Pin It
Favorite

Scene — Para-Troopers 

click to enlarge FROM RIGHT: Amberlynn Weber, Bob Hunt, Isaiah Rigo, Kristin Messer and Austin Pruitt - STEPHEN SCHLANGE
  • Stephen Schlange
  • FROM RIGHT: Amberlynn Weber, Bob Hunt, Isaiah Rigo, Kristin Messer and Austin Pruitt
It’s a sunny Tuesday morning at the track behind West Valley High School as the wheelchair racers line up. Their coach, on a bicycle, gives a shout and they’re off, arms punching downward into the wheels, rapidly propelling them forward.

They are out here training six days a week in preparation of the London Olympics in a couple of weeks. As soon as the Summer Olympics conclude, the Paralympics commence. Three local competitors will stay in the Olympic village and compete at the Olympic track.

Amberlynn Weber’s written on one side of her wheelchair: “To give anything less than your best is to sacrifice the gift,” a famous quote from former University of Oregon star runner Steve Prefontaine. And on the other side she has a list of places she’s competed — Canada, Australia, South Korea, Switzerland.

But this, for Weber, Austin Pruitt and Kristen Messer will mark their first Olympic competition.

“It’s exciting. Nerve-wracking. Nauseating. All of the above,” Weber says. She’s 18, and Pruitt is only 17. Messer – who tried out for the Paralympic team four years ago and missed by mere seconds - is the veteran of the group at 25.

“It kind of fueled my fire to train a little bit harder,” Messer says.

Pruitt and Weber both have cerebral palsy — though Weber’s arms spasm more as she pumps her wheels. Athletes are separated into races by condition, and further separated by severity of condition.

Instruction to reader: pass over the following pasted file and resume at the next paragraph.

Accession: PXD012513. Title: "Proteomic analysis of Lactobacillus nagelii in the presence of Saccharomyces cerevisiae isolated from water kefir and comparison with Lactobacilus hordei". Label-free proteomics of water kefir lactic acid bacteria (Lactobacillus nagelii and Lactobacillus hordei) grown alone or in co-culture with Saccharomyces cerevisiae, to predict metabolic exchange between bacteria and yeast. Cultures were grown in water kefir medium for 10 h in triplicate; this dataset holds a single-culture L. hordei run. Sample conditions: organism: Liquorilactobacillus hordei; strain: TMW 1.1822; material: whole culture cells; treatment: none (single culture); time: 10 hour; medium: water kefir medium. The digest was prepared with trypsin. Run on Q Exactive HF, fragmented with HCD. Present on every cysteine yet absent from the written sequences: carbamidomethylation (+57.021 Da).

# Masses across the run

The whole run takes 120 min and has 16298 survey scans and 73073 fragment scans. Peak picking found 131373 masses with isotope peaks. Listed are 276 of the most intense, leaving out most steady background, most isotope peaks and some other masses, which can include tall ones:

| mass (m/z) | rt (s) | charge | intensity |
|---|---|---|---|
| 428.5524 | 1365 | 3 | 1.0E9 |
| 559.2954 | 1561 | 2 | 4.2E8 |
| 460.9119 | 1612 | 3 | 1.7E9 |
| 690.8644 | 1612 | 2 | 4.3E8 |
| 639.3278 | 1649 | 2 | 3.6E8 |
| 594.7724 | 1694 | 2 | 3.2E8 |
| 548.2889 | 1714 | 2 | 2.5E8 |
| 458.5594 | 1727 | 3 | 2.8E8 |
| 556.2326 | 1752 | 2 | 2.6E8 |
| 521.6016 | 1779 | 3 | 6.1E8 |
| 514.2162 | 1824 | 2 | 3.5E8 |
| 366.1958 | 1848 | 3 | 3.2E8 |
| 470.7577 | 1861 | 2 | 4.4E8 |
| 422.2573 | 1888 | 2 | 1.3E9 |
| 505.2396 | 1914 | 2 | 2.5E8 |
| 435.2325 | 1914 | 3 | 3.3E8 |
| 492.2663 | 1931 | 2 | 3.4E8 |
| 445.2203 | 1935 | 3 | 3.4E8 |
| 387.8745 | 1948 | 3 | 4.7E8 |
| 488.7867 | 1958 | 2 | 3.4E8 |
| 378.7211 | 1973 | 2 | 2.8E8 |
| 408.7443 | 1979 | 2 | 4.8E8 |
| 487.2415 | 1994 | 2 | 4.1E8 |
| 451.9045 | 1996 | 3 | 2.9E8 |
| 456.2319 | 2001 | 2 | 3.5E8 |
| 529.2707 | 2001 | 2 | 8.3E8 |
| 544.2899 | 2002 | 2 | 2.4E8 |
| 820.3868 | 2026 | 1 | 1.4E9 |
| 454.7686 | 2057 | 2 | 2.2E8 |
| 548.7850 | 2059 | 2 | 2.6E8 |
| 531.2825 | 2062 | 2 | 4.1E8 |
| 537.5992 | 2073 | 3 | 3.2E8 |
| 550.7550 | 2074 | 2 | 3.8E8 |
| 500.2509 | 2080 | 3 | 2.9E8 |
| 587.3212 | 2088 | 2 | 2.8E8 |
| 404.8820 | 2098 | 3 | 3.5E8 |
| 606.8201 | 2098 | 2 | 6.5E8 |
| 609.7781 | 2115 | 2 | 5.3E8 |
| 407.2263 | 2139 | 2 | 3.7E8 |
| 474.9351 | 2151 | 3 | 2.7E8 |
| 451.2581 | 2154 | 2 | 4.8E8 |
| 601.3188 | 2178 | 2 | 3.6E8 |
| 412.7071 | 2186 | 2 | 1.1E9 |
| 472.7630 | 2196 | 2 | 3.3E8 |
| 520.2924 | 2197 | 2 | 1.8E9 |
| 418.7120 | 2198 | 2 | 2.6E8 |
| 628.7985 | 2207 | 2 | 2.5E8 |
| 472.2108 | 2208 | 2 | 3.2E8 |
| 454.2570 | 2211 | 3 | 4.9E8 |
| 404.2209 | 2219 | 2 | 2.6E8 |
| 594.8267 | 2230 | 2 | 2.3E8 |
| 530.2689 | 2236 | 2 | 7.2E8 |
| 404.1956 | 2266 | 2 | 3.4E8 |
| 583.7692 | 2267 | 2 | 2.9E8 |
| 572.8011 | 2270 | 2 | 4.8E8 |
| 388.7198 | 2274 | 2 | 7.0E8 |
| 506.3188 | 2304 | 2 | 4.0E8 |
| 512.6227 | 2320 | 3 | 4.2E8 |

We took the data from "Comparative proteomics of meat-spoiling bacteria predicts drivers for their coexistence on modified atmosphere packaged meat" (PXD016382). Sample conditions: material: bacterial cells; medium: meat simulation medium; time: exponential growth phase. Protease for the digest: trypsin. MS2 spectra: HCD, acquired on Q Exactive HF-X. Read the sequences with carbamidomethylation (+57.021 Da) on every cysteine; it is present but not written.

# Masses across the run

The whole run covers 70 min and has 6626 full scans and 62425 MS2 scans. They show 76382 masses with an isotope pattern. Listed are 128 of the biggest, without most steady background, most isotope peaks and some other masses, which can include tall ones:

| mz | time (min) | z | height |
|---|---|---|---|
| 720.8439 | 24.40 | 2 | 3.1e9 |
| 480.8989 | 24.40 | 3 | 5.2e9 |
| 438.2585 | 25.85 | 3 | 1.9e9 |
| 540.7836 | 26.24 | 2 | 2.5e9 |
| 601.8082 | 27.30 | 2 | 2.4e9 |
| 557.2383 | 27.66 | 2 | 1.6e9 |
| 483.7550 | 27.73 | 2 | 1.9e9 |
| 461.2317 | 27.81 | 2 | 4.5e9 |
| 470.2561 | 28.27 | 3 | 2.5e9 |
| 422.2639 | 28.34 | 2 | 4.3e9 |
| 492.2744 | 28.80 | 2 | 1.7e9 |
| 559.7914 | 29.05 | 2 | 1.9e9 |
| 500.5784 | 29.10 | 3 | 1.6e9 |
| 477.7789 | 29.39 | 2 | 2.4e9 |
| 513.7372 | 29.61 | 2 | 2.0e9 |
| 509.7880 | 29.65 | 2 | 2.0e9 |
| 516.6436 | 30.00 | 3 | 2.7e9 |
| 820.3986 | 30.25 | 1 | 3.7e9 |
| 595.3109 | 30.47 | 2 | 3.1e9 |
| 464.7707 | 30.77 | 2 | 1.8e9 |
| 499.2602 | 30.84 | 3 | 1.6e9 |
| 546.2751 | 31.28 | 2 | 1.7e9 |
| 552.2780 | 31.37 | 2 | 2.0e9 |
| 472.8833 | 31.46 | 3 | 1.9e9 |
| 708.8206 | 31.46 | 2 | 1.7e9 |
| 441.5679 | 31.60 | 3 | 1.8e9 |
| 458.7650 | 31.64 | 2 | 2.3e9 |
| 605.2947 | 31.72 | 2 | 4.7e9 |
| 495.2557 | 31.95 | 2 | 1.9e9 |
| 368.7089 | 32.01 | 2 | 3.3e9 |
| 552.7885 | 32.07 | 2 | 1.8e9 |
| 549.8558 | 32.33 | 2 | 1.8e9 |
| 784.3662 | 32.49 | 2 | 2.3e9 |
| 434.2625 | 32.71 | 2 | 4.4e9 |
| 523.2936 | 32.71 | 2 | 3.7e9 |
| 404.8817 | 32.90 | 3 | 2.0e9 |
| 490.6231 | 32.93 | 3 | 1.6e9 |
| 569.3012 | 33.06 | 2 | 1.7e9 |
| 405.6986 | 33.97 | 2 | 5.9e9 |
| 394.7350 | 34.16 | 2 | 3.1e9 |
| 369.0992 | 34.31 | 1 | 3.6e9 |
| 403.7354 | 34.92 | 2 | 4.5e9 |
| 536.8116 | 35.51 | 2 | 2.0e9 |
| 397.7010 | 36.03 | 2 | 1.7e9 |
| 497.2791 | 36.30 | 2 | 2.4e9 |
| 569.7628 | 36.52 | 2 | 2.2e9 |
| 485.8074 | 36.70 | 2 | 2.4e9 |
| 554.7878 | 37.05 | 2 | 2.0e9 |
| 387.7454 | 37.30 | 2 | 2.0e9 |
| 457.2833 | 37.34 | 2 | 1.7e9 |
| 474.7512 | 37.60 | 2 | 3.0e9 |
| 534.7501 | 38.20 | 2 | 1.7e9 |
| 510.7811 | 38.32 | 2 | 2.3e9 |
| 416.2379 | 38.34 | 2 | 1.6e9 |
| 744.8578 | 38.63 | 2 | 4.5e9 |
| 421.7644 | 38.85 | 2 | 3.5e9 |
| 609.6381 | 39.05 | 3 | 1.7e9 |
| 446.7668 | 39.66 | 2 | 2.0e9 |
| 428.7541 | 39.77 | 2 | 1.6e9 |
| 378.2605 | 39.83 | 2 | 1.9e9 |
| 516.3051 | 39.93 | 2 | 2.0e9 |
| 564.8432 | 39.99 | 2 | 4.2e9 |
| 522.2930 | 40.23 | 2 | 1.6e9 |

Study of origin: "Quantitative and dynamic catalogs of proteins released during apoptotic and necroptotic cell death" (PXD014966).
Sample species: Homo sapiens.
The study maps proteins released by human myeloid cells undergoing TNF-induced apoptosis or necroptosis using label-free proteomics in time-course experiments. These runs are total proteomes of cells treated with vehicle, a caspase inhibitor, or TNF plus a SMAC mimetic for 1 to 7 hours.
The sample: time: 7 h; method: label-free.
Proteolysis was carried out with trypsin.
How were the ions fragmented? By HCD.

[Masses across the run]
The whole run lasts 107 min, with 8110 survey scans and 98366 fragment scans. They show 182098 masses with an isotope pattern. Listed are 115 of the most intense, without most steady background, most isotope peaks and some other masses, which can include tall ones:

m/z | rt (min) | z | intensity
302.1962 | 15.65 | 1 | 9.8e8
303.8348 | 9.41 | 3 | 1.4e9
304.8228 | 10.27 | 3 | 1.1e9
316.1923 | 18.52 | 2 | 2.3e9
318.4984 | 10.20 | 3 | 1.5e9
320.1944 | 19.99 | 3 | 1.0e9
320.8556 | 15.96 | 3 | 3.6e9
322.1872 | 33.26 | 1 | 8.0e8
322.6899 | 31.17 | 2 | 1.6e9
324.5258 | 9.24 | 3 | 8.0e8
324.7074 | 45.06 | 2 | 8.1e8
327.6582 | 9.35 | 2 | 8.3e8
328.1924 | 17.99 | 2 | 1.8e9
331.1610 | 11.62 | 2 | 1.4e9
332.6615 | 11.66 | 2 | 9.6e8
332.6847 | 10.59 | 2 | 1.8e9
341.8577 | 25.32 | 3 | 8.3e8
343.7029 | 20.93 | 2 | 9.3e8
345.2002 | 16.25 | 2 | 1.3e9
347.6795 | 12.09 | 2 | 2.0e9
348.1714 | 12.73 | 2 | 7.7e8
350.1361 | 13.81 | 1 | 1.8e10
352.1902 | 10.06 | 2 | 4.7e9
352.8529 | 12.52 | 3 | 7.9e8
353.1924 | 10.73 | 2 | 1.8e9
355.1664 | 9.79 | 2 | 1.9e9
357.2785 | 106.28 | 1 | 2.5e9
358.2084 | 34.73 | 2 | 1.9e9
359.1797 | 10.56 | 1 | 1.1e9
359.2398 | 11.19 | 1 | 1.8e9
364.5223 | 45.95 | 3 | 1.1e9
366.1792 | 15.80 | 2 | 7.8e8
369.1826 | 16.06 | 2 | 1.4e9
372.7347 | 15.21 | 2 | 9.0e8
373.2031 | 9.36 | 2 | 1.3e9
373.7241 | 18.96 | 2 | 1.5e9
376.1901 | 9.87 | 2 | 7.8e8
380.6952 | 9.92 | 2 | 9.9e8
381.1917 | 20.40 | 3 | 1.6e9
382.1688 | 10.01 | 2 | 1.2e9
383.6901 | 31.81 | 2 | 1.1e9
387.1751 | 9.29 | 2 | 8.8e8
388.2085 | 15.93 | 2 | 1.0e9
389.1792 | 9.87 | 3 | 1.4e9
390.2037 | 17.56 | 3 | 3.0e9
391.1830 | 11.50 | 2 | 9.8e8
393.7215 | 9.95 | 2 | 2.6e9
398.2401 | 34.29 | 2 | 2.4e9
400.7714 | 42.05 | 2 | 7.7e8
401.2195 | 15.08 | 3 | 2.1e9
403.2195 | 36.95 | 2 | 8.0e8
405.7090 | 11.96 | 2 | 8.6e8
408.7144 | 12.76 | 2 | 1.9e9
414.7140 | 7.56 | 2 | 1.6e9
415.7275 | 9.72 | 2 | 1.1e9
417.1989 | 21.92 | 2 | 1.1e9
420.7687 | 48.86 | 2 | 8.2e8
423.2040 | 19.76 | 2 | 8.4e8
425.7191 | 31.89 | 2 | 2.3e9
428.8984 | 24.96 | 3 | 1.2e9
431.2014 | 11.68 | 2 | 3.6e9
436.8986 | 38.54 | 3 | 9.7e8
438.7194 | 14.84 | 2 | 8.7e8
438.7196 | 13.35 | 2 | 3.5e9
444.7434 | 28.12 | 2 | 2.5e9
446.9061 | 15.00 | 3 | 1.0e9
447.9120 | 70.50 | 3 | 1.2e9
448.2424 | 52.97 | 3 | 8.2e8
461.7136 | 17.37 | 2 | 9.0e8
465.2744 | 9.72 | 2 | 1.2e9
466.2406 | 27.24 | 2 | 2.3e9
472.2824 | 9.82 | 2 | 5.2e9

The sport brings unique complications. Today, Pruitt practices with a specialized plastic glove that half-melted after he left it in the sun. Another athlete training with them sits on a blanket on the track, repairing a tire on his chair that came loose. Black duck-tape covers the brand names on Messer’s wheelchair, a requirement for many official competitions.

Coach Teresa Skinner of St. Luke’s Rehabilitation Institute, one of the two U.S. Paralympic coaches, keeps a close eye on her watch, counting down the time between intervals.

“Alright, on your mark. Set. Go,” she yells. And they’re speeding down the track again, racing toward London.

Tags:

  • Pin It

Latest in News

Comments

Subscribe to this thread:

Add a comment

Today | Fri | Sat | Sun | Mon | Tue | Wed
State of the Spokane River

State of the Spokane River @ REI

Thu., May 28, 7-8:30 p.m.

All of today's events | Staff Picks

Most Commented On

  • This Old House

    If it could talk, it could tell stories of three generations, along with a lot of griping from neighbors
    • Apr 29, 2015
  • On a Roll

    Just-announced reforms do little to safeguard Spokane against the danger of oil trains
    • May 6, 2015
  • More »

© 2015 Inlander
Website powered by Foundation